To ensure sound long-term management of petroleum resources and consideration of other important public interests, the authorities have established a clear and predictable framework for development and operation. This includes requirements for operators to seek long-term, integrated and effective solutions at all stages from field development to decommissioning.
Major investments are being made to improve recovery from fields in production on the Norwegian shelf. This, combined with favourable geological conditions, means that the recovery rate on the Norwegian shelf is high compared with rates in other petroleum provinces. Moreover, new satellite discoveries are being tied in to infrastructure on existing fields, ensuring that the infrastructure is used efficiently and that the lifetime of the fields can be extended.
When operations have been closed down, the area must be cleared and the installations disposed of (made safe in place or removed).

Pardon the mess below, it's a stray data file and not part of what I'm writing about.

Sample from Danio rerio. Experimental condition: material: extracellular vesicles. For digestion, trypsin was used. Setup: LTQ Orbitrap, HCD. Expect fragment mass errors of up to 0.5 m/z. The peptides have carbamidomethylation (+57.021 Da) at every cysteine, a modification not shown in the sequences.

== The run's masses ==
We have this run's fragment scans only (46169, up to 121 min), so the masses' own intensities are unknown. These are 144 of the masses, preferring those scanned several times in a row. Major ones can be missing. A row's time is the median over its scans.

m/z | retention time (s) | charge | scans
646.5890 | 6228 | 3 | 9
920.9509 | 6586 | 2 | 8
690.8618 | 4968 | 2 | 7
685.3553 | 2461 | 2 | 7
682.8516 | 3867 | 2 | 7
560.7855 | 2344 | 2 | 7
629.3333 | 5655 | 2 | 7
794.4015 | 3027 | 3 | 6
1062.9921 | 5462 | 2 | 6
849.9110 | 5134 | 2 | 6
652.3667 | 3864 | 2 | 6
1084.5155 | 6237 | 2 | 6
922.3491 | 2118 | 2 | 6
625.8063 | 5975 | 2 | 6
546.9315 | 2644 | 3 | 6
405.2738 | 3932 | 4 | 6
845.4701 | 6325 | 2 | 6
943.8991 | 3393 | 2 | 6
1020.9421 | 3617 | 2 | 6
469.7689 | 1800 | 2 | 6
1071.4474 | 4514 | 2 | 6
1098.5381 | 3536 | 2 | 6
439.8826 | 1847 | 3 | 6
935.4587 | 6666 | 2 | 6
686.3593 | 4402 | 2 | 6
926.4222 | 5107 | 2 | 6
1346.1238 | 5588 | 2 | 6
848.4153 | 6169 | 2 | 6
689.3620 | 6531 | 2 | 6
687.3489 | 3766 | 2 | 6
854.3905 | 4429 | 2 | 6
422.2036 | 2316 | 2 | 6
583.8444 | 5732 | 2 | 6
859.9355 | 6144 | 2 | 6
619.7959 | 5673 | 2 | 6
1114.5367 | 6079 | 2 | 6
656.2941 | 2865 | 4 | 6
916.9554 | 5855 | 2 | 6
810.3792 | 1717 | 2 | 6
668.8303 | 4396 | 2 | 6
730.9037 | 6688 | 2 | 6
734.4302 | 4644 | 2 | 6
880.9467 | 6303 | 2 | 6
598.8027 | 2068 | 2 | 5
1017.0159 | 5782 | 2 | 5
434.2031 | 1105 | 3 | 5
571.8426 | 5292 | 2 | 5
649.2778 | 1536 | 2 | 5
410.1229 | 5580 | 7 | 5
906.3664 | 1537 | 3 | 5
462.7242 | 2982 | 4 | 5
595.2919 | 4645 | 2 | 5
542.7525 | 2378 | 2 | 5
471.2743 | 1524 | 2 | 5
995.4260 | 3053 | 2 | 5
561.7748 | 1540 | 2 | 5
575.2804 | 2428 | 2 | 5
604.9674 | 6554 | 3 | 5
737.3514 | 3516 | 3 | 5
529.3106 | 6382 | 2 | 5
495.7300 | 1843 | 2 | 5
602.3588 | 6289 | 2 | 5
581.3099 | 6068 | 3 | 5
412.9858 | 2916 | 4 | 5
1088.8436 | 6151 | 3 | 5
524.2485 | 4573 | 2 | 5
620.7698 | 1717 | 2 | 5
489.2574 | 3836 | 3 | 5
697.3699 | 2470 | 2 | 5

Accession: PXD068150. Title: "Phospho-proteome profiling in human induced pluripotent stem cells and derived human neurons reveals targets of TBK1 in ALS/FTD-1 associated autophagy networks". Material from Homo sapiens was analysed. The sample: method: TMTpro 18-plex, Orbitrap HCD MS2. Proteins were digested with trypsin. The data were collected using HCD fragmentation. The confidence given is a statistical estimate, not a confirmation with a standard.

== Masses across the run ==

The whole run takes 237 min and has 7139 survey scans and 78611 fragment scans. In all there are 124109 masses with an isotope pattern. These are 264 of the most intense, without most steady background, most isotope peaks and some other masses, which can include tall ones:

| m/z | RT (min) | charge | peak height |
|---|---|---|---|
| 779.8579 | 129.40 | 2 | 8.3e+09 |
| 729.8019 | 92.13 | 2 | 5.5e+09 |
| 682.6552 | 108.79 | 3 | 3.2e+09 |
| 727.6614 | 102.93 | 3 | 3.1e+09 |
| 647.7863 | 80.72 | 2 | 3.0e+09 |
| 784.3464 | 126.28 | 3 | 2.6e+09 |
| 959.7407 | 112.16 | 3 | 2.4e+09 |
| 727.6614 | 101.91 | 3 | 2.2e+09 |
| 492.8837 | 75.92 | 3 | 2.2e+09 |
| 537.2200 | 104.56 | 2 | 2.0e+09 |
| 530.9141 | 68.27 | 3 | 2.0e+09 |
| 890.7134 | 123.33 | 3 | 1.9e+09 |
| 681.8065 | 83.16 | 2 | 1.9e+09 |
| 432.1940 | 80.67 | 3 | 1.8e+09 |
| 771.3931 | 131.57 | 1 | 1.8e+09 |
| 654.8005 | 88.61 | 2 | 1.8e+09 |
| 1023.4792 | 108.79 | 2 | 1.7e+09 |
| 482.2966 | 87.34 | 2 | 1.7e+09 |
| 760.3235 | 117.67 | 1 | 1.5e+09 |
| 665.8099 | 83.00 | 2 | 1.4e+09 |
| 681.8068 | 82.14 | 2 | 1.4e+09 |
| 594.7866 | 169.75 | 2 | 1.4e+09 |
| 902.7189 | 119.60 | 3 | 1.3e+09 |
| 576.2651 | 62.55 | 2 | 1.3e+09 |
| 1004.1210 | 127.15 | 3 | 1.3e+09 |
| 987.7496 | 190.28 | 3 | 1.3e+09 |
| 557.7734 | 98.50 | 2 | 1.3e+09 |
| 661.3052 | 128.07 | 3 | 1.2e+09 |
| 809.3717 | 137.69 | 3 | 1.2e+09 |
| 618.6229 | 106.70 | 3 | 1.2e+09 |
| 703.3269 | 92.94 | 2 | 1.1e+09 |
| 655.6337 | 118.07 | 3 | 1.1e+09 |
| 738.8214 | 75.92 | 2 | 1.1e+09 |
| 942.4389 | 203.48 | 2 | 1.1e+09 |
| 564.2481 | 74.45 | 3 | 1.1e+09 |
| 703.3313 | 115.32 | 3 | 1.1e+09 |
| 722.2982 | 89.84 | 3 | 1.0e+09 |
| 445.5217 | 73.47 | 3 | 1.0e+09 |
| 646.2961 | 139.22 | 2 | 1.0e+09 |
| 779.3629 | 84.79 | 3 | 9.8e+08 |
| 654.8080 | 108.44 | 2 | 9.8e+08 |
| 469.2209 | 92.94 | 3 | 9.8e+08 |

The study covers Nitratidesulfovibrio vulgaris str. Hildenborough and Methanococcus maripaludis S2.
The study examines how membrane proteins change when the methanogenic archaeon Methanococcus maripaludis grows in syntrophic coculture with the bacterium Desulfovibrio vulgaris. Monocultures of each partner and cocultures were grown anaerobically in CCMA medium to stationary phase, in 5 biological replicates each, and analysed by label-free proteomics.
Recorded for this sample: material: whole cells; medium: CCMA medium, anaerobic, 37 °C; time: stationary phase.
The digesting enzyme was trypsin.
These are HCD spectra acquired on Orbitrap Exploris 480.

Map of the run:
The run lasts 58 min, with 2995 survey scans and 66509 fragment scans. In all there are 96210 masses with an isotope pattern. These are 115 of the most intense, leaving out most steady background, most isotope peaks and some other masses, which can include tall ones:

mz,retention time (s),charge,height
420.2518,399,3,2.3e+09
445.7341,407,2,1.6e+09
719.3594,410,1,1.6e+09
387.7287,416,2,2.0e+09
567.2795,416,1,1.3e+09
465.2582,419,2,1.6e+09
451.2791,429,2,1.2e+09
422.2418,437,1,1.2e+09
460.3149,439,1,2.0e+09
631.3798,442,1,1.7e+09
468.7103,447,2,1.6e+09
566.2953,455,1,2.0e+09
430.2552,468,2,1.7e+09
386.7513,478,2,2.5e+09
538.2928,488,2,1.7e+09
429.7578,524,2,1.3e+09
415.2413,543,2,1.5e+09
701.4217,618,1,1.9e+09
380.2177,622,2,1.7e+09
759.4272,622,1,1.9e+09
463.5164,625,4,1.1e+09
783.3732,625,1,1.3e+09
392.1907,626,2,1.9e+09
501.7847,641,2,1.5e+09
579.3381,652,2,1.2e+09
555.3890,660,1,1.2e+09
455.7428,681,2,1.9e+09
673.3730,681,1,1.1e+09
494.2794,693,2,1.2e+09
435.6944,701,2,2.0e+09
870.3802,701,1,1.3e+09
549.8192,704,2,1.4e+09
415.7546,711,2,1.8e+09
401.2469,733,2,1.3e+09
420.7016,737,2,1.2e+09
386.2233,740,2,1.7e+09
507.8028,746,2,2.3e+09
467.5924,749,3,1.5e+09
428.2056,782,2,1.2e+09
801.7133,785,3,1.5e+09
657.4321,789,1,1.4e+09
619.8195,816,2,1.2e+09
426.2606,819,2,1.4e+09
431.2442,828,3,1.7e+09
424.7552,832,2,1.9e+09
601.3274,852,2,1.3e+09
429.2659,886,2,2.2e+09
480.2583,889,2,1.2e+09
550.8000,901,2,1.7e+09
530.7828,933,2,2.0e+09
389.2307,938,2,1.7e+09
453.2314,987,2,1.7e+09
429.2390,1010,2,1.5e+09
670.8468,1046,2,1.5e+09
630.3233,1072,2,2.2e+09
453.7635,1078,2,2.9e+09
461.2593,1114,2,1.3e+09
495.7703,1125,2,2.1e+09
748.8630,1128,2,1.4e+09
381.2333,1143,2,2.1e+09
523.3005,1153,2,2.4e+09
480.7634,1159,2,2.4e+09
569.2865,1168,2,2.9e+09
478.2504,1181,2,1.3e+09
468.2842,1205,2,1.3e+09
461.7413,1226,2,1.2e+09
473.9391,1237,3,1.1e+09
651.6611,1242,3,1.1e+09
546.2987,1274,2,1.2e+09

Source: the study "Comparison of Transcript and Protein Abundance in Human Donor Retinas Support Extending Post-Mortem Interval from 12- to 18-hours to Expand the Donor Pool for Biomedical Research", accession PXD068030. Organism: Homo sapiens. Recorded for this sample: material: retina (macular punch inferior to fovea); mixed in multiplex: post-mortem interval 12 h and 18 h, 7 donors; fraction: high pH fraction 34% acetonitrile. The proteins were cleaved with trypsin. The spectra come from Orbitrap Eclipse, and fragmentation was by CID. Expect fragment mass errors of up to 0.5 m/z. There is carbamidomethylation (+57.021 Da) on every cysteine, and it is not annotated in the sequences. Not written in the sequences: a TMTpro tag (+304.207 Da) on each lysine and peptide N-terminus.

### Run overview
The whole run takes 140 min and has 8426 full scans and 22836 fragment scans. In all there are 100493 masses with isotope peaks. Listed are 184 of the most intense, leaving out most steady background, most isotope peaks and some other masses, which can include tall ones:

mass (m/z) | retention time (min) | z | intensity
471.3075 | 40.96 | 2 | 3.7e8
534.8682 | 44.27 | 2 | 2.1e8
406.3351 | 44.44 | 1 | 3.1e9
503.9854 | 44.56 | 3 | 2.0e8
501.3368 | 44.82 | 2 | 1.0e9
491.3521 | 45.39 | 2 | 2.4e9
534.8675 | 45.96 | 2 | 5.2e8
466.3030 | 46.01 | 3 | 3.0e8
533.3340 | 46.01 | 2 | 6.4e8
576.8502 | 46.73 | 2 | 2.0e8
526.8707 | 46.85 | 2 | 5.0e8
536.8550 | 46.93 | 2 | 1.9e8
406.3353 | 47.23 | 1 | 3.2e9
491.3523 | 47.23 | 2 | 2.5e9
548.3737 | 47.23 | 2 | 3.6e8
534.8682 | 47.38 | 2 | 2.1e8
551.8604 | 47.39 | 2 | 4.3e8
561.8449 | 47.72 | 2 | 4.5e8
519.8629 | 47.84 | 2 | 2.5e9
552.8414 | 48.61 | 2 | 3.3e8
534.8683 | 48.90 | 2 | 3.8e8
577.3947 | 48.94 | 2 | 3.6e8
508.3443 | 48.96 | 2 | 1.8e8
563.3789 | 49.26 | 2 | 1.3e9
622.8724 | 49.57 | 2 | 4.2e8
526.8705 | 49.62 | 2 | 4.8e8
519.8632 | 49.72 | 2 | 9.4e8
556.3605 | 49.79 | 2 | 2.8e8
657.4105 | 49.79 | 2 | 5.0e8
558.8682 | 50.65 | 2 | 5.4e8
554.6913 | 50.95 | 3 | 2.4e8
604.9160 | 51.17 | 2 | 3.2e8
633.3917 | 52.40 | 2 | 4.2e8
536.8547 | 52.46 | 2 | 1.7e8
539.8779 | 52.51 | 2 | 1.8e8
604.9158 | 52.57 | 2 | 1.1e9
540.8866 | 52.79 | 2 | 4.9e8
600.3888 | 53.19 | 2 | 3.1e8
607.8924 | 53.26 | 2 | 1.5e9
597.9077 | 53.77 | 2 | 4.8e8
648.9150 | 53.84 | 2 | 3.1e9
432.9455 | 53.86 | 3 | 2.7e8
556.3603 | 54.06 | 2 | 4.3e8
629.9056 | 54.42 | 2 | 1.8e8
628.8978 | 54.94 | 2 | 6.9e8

The average oil recovery rate for oil fields on the Norwegian shelf is currently about 47 %, and the aim is to increase this further. However, recovery rates differ greatly from field to field, partly because reservoir conditions vary and different technical solutions are applied.
There is great potential for improving recovery on the Norwegian shelf. An increase of only one percentage point in the average recovery rate from the 25 biggest producing oil fields equals about NOK 60 billion in sales revenues (based on 50 USD/boe and 8 NOK/USD). However, this would require considerable effort and new investment decisions by the licensees.
Distribution of oil reserves and resources for the largest oil fields as of 31 December 2016
Source: Norwegian Petroleum Directorate